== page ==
A remarkable U.S. housing recovery in 2013, where home prices rose about 12 percent, may have been driven mostly by business-oriented investors who bought cheap foreclosed homes and quickly flipped them for profit, according to real estate experts.
“Housing price gains were driven largely by investors who were buying property at “bottom of market” prices,” wrote Jeff Taylor, managing partner of major mortgage risk company Digital Risk, in an email to IBTimes.
But as the supply of foreclosed and lender-owned properties dwindled and prices spiked, investors began to exit their investments in the last quarter of 2014, leading to a slowdown in housing price growth toward the end of the year, he said.
“To maintain aggressive housing price growth in 2014 will require the return of the retail buyer, which is only marginally likely,” he continued. “Limited growth in income, higher interest rates and other factors will mitigate return of this type of buyer.”
The upshot: Housing prices are likely to appreciate substantially less in 2014, since business investors are hard to replace.
Next week the Mortgage Bankers Association will forecast that loan originations – including new home buying and mortgage refinancing – will hit its lowest level since 2000, according to the Wall Street Journal. That could hurt the revenues at big banks like Wells Fargo & Co. (NYSE:WFC), the country’s largest mortgage lender.
Standard & Poor’s Financial Services LLC, which produces the monthly benchmark Case-Shiller home price index, expects a 6 percent increase in home prices in 2014, or half the rate of 2013 advances. That compares with historical averages of 4 percent to 5 percent.
Part of the problem could be a recent rise in mortgage interest rates. S&P forecasts that the 30-year fixed-rate mortgage interest will rise to 4.6 percent in 2014, from 4.2 percent toward the end of 2013.
Mortgage rates have risen since May 2013, averaging 4.7 percent last week. Higher interest rates make mortgages more expensive to maintain, and discourage refinancing. The U.S. held $13.1 trillion in collective outstanding mortgage debt in late 2013, according to the Federal Reserve, down from $14.4 trillion in 2009.
In December, Fed economists said in a research paper that investors buying up single-family homes could both benefit and harm the real estate market.
“Business investor activity has likely aided the recovery in certain housing markets by helping to clear the inventory of vacant and foreclosed homes,” Fed economists Raven Molloy and Rebecca Zarutskie wrote on Dec. 5.
“Nonetheless, investor activity may pose risks to local housing markets if investors have difficulties managing such large stocks of rental properties or fail to adequately maintain their homes,” they continued. “If an investor suffers financial distress, it may be forced to sell a large number of homes at once or cut maintenance expenditures, which could lower house prices in the surrounding area.”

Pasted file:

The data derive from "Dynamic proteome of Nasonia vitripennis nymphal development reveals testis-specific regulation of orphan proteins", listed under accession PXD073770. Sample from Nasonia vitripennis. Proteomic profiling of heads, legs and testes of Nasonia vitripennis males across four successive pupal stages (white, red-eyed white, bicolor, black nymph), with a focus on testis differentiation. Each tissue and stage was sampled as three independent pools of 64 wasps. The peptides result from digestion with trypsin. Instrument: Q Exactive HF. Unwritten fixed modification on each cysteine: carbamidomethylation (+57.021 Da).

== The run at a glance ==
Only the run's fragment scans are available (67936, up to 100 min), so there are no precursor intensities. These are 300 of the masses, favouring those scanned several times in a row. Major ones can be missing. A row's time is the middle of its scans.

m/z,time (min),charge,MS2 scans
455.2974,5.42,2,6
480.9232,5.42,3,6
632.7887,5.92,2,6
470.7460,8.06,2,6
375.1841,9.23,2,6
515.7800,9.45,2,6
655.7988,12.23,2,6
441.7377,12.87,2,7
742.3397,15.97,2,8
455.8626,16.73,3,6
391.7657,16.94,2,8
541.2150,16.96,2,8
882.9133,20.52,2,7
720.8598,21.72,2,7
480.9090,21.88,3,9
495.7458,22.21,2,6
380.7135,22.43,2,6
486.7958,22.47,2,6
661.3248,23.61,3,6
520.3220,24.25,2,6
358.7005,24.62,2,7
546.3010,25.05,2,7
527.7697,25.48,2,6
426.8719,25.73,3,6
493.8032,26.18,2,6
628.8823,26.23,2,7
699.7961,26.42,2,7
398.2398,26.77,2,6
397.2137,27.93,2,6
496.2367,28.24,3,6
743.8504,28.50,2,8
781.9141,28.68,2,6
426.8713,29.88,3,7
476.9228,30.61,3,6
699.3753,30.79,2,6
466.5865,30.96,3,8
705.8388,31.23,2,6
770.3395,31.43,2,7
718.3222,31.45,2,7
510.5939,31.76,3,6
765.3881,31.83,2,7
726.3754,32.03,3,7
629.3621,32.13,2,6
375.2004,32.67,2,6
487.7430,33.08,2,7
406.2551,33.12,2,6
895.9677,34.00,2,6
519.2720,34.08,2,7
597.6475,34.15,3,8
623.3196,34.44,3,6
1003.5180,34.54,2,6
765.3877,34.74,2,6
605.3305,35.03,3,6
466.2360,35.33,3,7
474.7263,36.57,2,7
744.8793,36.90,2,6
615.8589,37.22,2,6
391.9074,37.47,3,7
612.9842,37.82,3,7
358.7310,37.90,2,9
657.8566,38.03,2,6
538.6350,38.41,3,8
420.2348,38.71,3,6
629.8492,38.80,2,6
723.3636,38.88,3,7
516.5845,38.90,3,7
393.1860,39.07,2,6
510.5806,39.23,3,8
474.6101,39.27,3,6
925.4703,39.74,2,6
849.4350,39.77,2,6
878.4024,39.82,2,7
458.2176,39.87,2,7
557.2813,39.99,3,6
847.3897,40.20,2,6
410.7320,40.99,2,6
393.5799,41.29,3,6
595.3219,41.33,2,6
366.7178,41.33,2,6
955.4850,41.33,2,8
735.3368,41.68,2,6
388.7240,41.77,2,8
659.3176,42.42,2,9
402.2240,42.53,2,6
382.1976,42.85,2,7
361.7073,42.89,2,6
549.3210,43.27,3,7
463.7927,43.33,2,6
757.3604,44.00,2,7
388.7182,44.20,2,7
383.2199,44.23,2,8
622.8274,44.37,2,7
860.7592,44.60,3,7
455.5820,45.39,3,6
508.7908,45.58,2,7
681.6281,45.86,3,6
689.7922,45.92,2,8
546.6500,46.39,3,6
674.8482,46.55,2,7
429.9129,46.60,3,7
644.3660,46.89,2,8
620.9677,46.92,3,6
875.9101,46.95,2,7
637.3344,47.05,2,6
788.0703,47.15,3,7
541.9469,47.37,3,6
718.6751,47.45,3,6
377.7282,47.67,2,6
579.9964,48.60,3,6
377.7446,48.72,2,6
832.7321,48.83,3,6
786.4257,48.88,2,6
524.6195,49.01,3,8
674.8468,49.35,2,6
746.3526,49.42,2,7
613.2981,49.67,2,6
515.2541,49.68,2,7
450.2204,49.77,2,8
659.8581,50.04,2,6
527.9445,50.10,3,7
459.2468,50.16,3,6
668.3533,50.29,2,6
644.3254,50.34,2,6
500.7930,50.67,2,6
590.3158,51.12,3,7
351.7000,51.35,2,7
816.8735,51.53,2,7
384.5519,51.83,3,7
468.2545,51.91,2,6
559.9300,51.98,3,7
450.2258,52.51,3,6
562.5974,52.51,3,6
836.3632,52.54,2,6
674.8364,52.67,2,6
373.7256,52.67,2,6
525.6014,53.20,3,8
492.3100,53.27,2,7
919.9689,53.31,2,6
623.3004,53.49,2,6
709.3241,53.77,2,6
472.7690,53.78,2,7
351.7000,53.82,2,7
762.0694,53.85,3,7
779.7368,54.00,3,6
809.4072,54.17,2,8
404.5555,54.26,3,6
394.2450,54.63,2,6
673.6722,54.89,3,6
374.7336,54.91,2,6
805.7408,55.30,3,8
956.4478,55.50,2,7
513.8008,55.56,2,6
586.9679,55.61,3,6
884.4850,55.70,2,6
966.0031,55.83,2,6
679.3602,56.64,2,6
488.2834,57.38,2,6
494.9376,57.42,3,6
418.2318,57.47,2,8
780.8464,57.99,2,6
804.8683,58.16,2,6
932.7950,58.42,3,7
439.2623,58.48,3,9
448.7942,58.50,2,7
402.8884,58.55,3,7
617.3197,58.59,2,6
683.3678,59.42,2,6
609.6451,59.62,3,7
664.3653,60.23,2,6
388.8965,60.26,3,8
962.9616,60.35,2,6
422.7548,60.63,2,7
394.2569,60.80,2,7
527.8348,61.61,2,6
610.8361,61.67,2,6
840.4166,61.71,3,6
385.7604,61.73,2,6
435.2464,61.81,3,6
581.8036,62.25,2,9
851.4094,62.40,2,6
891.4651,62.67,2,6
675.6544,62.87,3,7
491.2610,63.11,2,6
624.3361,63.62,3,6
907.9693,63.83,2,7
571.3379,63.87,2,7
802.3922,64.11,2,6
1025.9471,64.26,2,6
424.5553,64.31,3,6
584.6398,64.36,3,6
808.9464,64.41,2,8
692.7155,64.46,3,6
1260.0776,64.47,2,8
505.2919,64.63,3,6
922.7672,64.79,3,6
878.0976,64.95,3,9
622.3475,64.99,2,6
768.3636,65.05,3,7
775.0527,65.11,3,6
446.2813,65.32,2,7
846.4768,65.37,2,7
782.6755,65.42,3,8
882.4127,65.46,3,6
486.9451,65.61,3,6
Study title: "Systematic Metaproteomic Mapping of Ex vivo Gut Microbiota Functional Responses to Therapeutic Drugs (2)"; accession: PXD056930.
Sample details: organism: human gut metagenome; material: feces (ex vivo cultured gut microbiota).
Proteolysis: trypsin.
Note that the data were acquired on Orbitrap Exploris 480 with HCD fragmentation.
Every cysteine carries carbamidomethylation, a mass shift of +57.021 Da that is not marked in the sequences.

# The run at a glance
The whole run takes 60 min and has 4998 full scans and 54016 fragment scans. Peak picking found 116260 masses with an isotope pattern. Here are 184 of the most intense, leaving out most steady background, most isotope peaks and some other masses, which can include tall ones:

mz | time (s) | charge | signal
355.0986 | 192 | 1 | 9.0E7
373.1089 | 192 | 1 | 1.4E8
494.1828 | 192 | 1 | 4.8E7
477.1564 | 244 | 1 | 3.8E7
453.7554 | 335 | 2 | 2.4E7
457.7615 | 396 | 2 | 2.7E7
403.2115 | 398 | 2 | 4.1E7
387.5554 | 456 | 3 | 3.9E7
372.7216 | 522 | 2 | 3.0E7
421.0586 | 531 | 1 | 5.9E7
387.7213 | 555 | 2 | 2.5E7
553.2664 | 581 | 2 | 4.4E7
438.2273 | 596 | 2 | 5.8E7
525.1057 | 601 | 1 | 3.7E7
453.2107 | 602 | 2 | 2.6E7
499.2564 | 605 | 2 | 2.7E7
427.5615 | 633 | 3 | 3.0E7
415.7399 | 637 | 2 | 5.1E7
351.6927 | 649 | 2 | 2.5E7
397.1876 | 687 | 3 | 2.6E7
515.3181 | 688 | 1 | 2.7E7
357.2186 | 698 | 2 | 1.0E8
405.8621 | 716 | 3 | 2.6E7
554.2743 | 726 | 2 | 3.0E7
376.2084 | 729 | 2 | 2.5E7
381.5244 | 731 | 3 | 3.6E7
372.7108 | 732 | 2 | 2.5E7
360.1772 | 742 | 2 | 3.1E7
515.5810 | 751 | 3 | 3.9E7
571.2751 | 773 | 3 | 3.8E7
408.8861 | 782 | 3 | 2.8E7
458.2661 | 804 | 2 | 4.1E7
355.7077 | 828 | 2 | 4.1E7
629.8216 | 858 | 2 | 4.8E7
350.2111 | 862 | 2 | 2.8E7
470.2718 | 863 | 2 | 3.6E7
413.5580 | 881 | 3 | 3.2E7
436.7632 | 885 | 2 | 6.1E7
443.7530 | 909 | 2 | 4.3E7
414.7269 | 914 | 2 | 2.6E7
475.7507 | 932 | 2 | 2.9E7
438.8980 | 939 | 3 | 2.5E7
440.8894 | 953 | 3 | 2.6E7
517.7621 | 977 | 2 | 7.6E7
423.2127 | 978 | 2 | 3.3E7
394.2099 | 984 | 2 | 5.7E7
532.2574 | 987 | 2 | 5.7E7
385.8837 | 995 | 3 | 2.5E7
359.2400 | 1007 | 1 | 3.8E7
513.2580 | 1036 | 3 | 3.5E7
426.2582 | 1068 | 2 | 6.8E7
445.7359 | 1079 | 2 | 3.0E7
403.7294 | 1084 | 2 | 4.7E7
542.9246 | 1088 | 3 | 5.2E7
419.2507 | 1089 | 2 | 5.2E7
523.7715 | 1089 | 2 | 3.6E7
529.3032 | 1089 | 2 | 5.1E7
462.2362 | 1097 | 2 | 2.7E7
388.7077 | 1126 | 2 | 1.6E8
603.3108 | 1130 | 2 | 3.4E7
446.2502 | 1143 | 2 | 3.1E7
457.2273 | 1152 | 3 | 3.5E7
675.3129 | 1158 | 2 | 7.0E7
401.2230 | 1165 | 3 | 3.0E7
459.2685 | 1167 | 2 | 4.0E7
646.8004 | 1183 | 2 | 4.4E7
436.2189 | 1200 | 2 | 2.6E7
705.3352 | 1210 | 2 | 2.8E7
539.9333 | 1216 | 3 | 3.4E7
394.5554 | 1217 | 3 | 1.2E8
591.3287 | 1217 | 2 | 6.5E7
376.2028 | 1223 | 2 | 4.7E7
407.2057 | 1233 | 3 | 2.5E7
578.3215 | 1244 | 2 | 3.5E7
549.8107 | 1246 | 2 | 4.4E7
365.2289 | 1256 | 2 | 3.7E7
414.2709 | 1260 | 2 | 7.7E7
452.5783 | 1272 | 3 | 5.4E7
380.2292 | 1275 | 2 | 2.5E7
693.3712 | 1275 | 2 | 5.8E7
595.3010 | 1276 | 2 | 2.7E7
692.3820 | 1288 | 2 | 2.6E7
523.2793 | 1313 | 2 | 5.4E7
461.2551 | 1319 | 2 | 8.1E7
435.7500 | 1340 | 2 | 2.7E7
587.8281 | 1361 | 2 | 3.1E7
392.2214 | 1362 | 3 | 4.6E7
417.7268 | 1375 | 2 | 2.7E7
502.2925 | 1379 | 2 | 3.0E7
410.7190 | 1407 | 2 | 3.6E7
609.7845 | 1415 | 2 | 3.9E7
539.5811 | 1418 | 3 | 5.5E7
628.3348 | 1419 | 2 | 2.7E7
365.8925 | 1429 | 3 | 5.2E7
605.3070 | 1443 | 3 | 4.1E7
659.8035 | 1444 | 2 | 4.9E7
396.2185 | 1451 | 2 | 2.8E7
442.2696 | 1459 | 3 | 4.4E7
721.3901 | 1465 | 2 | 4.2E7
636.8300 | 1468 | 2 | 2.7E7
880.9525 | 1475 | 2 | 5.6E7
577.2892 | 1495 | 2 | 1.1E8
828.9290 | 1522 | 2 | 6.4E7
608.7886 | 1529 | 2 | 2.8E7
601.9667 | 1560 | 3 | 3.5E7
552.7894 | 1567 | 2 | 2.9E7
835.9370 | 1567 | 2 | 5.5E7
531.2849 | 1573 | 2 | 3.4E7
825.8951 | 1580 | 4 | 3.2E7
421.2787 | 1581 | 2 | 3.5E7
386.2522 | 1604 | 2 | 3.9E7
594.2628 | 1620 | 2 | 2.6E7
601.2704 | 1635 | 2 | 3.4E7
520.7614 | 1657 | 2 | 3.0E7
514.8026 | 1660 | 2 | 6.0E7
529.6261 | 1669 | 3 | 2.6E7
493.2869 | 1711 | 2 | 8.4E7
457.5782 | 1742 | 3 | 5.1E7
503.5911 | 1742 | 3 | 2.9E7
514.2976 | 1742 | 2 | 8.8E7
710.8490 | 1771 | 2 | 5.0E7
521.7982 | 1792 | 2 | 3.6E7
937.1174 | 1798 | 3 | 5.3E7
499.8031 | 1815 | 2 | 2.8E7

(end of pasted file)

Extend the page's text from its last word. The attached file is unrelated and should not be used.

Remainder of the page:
They concluded that since business investment portfolios were a small portion of overall home buying, they didn’t pose a significant risk to financial stability. But they’d be on the watch if investor portfolios expanded significantly, or if they used too much debt to buy homes.
For firms that lend to small-time real estate investors, often wealthy individuals or small companies, business has boomed.
Regional lender Lima One Capital, active in Georgia and the Carolinas, doubled its loans from 2012 to 2013, with a 180 percent uptick in loan values. It plans to expand to eight new states in 2014, as it predicts real estate business investment will continue to flourish.
Lima One's loans averaged $166,000 in December 2013, including a $1.2 million loan in Atlanta’s upscale Buckhead neighborhood.
“We anticipate the flipping market will increase,” Lima One Capital CEO John Warren told IBTimes. He agreed that flipping broadly drove up home prices.
In some poorer neighborhoods, major institutional investors, like the $248 billion Blackstone Group LP (NYSE:BX), have driven up prices, said Warren. Blackstone bought thousands of U.S. homes in 2013, often to rent out to tenants, and marketed a new type of real estate bond, backed by rental income, with Deutsche Bank AG (USA) (NYSE:DB) late in the year. The company is the largest owner of single-family homes in the U.S., with its real estate business worth at least $60 billion in assets managed.
“Bonds back[ed] by the underlying houses or rental income could become a medium through which house prices are bid up to unsustainable levels,” warned Fed economists in their December paper, in a footnote. They could also spur shadow banking if public markets developed a taste for these new types of bonds.
Tighter mortgage lending rules that came into effect Friday could also impact mortgage applications, reported Reuters. “Friction from new regulations will greatly reduce mortgage-origination volume,” wrote Taylor.
Some 9.3 million U.S. residential properties were still worth significantly less than their original values, according to a RealtyTrac report from Thursday. Almost half of homes in foreclosure were “deeply underwater,” meaning their home values plummeted. U.S. homeownership stands at about 64 percent.
Experts seem ambivalent on business investment and its potential importance or benefit to U.S. housing. “The lower-than-average homeownership rate and swarm of investor purchases might or might not be a long-term model for U.S. housing,” wrote S&P analyst Devi Aurora earlier this week.
Nat Rudarakanchana covers commodities and companies for the International Business Times. He is especially interested in precious metals, the food and drink industry, and...